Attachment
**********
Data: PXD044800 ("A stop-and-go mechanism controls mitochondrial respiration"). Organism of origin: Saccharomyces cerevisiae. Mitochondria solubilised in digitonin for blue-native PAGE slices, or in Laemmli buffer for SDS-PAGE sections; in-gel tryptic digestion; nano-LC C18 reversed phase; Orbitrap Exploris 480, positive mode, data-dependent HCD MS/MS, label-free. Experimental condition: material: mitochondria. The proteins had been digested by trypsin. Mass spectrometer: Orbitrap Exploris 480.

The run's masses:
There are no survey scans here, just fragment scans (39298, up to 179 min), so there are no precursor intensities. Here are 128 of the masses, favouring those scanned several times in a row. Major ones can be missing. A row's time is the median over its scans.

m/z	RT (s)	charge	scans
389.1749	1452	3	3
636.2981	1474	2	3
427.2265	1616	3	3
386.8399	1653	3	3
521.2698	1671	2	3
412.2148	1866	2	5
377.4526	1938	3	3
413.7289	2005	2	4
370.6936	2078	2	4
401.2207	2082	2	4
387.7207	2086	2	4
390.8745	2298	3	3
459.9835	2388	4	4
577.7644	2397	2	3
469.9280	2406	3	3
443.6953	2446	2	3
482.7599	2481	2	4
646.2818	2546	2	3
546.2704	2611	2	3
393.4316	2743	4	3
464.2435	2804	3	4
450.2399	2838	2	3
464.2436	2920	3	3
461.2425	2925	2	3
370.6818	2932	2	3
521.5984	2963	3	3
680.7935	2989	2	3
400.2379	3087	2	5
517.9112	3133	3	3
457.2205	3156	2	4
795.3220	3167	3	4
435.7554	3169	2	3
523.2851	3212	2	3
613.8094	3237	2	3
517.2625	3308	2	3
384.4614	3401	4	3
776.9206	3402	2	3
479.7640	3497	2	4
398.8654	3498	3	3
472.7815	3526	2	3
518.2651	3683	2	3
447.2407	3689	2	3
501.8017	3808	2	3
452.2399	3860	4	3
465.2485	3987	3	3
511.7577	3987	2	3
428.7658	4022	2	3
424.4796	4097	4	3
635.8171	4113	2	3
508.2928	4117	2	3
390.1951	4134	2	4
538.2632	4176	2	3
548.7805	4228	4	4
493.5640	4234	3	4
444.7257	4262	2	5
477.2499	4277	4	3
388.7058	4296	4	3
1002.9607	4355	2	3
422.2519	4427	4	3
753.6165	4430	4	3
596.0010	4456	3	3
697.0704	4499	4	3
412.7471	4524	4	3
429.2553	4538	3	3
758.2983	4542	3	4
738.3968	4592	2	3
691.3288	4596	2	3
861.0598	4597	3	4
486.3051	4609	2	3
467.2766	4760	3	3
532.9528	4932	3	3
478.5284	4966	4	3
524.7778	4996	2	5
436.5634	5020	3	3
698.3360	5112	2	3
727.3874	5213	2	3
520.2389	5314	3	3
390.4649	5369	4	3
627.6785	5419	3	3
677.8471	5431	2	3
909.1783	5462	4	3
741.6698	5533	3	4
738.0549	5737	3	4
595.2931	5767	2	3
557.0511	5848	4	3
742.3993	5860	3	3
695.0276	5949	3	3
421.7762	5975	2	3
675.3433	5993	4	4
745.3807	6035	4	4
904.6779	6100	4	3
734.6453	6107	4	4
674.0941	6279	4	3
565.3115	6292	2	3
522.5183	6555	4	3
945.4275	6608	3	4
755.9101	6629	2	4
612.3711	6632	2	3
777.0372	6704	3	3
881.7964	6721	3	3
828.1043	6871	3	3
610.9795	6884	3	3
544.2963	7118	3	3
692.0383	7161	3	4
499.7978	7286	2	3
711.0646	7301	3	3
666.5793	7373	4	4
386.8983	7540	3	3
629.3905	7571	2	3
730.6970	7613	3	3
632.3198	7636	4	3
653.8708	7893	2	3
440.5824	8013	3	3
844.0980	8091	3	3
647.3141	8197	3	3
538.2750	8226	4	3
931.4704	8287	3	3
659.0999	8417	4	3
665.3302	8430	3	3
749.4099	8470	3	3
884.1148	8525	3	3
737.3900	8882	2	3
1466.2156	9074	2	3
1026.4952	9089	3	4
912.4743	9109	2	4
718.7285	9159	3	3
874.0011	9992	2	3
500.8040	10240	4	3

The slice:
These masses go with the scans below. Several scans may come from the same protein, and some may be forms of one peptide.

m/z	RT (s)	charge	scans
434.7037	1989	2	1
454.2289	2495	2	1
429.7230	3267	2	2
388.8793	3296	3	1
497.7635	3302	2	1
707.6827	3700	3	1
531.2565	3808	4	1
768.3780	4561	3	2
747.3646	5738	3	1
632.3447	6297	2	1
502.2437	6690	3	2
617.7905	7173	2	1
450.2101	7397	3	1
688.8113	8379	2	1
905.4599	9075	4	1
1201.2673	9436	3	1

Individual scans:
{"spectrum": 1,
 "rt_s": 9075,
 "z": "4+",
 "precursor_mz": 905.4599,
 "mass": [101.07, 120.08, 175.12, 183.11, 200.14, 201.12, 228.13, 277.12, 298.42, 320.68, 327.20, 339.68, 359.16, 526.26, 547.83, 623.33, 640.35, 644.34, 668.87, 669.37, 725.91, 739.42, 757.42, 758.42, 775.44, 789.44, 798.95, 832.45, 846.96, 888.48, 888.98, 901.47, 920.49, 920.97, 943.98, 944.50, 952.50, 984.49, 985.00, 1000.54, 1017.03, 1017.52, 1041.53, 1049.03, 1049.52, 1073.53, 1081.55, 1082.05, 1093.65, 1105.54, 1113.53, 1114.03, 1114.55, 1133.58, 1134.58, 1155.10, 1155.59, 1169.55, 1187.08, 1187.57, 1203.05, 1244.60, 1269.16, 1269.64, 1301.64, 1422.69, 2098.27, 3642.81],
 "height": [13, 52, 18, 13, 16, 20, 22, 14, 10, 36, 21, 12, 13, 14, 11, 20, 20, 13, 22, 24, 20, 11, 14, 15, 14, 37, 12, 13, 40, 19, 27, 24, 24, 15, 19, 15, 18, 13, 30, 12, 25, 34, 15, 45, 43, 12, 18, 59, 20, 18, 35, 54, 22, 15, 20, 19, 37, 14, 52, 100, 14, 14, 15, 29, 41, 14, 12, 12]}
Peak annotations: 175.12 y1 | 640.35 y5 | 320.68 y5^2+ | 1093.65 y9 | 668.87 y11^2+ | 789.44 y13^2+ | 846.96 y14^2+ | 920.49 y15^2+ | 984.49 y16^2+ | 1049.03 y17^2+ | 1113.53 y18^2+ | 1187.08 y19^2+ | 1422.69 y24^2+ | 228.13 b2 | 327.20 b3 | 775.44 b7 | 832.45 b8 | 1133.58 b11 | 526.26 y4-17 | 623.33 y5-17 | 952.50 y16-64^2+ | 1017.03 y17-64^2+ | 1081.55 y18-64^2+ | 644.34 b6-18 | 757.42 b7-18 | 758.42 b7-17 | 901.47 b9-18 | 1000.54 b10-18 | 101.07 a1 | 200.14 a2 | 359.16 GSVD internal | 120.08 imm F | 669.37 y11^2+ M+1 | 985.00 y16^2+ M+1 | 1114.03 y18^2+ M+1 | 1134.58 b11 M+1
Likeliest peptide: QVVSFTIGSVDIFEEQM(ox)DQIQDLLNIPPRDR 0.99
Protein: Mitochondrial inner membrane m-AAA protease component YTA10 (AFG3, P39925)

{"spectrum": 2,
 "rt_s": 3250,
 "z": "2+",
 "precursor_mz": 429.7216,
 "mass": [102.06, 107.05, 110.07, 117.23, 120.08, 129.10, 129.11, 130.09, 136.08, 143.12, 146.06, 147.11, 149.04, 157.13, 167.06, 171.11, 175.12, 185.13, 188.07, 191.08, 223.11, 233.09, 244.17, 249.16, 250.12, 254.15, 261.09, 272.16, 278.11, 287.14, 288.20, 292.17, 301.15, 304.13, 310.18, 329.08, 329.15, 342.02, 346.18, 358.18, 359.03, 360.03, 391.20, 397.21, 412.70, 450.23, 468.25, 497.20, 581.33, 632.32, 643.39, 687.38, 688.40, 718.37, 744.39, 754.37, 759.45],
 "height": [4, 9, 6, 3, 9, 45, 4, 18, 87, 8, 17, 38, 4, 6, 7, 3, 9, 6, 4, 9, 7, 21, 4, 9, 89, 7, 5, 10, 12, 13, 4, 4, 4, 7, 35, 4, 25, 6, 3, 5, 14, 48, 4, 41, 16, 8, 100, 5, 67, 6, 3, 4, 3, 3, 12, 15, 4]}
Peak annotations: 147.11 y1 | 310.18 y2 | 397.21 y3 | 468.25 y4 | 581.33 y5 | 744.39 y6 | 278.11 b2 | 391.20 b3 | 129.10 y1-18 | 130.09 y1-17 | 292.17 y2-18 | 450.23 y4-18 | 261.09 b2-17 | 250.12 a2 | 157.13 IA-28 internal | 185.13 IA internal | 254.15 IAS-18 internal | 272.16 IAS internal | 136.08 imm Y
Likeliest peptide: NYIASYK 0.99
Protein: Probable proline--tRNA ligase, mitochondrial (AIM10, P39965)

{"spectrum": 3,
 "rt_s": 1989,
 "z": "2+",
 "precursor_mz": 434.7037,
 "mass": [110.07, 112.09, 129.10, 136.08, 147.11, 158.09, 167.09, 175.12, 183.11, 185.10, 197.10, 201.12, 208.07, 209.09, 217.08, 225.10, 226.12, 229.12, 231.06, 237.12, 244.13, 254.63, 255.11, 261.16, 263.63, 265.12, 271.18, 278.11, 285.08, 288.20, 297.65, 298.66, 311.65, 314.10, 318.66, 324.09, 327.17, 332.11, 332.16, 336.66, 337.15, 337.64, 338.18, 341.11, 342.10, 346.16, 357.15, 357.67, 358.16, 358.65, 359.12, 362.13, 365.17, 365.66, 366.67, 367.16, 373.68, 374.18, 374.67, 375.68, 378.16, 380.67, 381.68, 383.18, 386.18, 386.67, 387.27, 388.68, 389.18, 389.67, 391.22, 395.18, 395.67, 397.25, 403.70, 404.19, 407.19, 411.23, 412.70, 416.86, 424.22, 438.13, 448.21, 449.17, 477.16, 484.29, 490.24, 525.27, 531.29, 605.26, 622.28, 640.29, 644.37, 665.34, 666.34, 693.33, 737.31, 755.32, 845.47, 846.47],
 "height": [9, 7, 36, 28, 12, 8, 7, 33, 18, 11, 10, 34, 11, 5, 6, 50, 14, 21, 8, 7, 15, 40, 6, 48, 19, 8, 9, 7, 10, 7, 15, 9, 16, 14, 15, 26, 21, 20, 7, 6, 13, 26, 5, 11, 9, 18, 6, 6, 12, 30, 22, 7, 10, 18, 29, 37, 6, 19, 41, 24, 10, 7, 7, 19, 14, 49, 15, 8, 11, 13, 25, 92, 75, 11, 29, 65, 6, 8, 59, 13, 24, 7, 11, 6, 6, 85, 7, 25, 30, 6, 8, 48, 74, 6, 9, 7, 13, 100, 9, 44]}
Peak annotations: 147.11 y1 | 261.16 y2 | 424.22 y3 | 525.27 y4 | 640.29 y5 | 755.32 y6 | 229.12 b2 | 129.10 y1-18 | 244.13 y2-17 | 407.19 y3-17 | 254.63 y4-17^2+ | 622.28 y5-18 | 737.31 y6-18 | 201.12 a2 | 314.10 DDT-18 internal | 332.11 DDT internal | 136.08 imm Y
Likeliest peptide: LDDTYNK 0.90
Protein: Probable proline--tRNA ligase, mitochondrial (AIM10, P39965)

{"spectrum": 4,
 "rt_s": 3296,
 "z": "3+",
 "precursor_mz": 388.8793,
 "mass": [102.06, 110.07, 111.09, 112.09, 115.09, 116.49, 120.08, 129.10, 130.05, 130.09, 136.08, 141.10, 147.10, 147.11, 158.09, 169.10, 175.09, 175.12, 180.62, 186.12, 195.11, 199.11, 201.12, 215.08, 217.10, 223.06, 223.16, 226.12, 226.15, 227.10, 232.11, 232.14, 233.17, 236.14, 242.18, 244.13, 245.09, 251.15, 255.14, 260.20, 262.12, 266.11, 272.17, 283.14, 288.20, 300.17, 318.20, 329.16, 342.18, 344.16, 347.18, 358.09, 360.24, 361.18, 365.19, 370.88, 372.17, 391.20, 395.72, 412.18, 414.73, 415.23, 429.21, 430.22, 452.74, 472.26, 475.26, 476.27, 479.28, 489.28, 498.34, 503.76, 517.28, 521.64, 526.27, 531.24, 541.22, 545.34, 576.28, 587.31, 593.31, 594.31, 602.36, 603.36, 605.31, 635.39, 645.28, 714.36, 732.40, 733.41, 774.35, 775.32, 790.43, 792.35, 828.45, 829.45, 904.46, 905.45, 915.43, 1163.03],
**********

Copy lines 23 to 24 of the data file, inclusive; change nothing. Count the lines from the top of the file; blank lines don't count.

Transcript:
546.2704	2611	2	3
393.4316	2743	4	3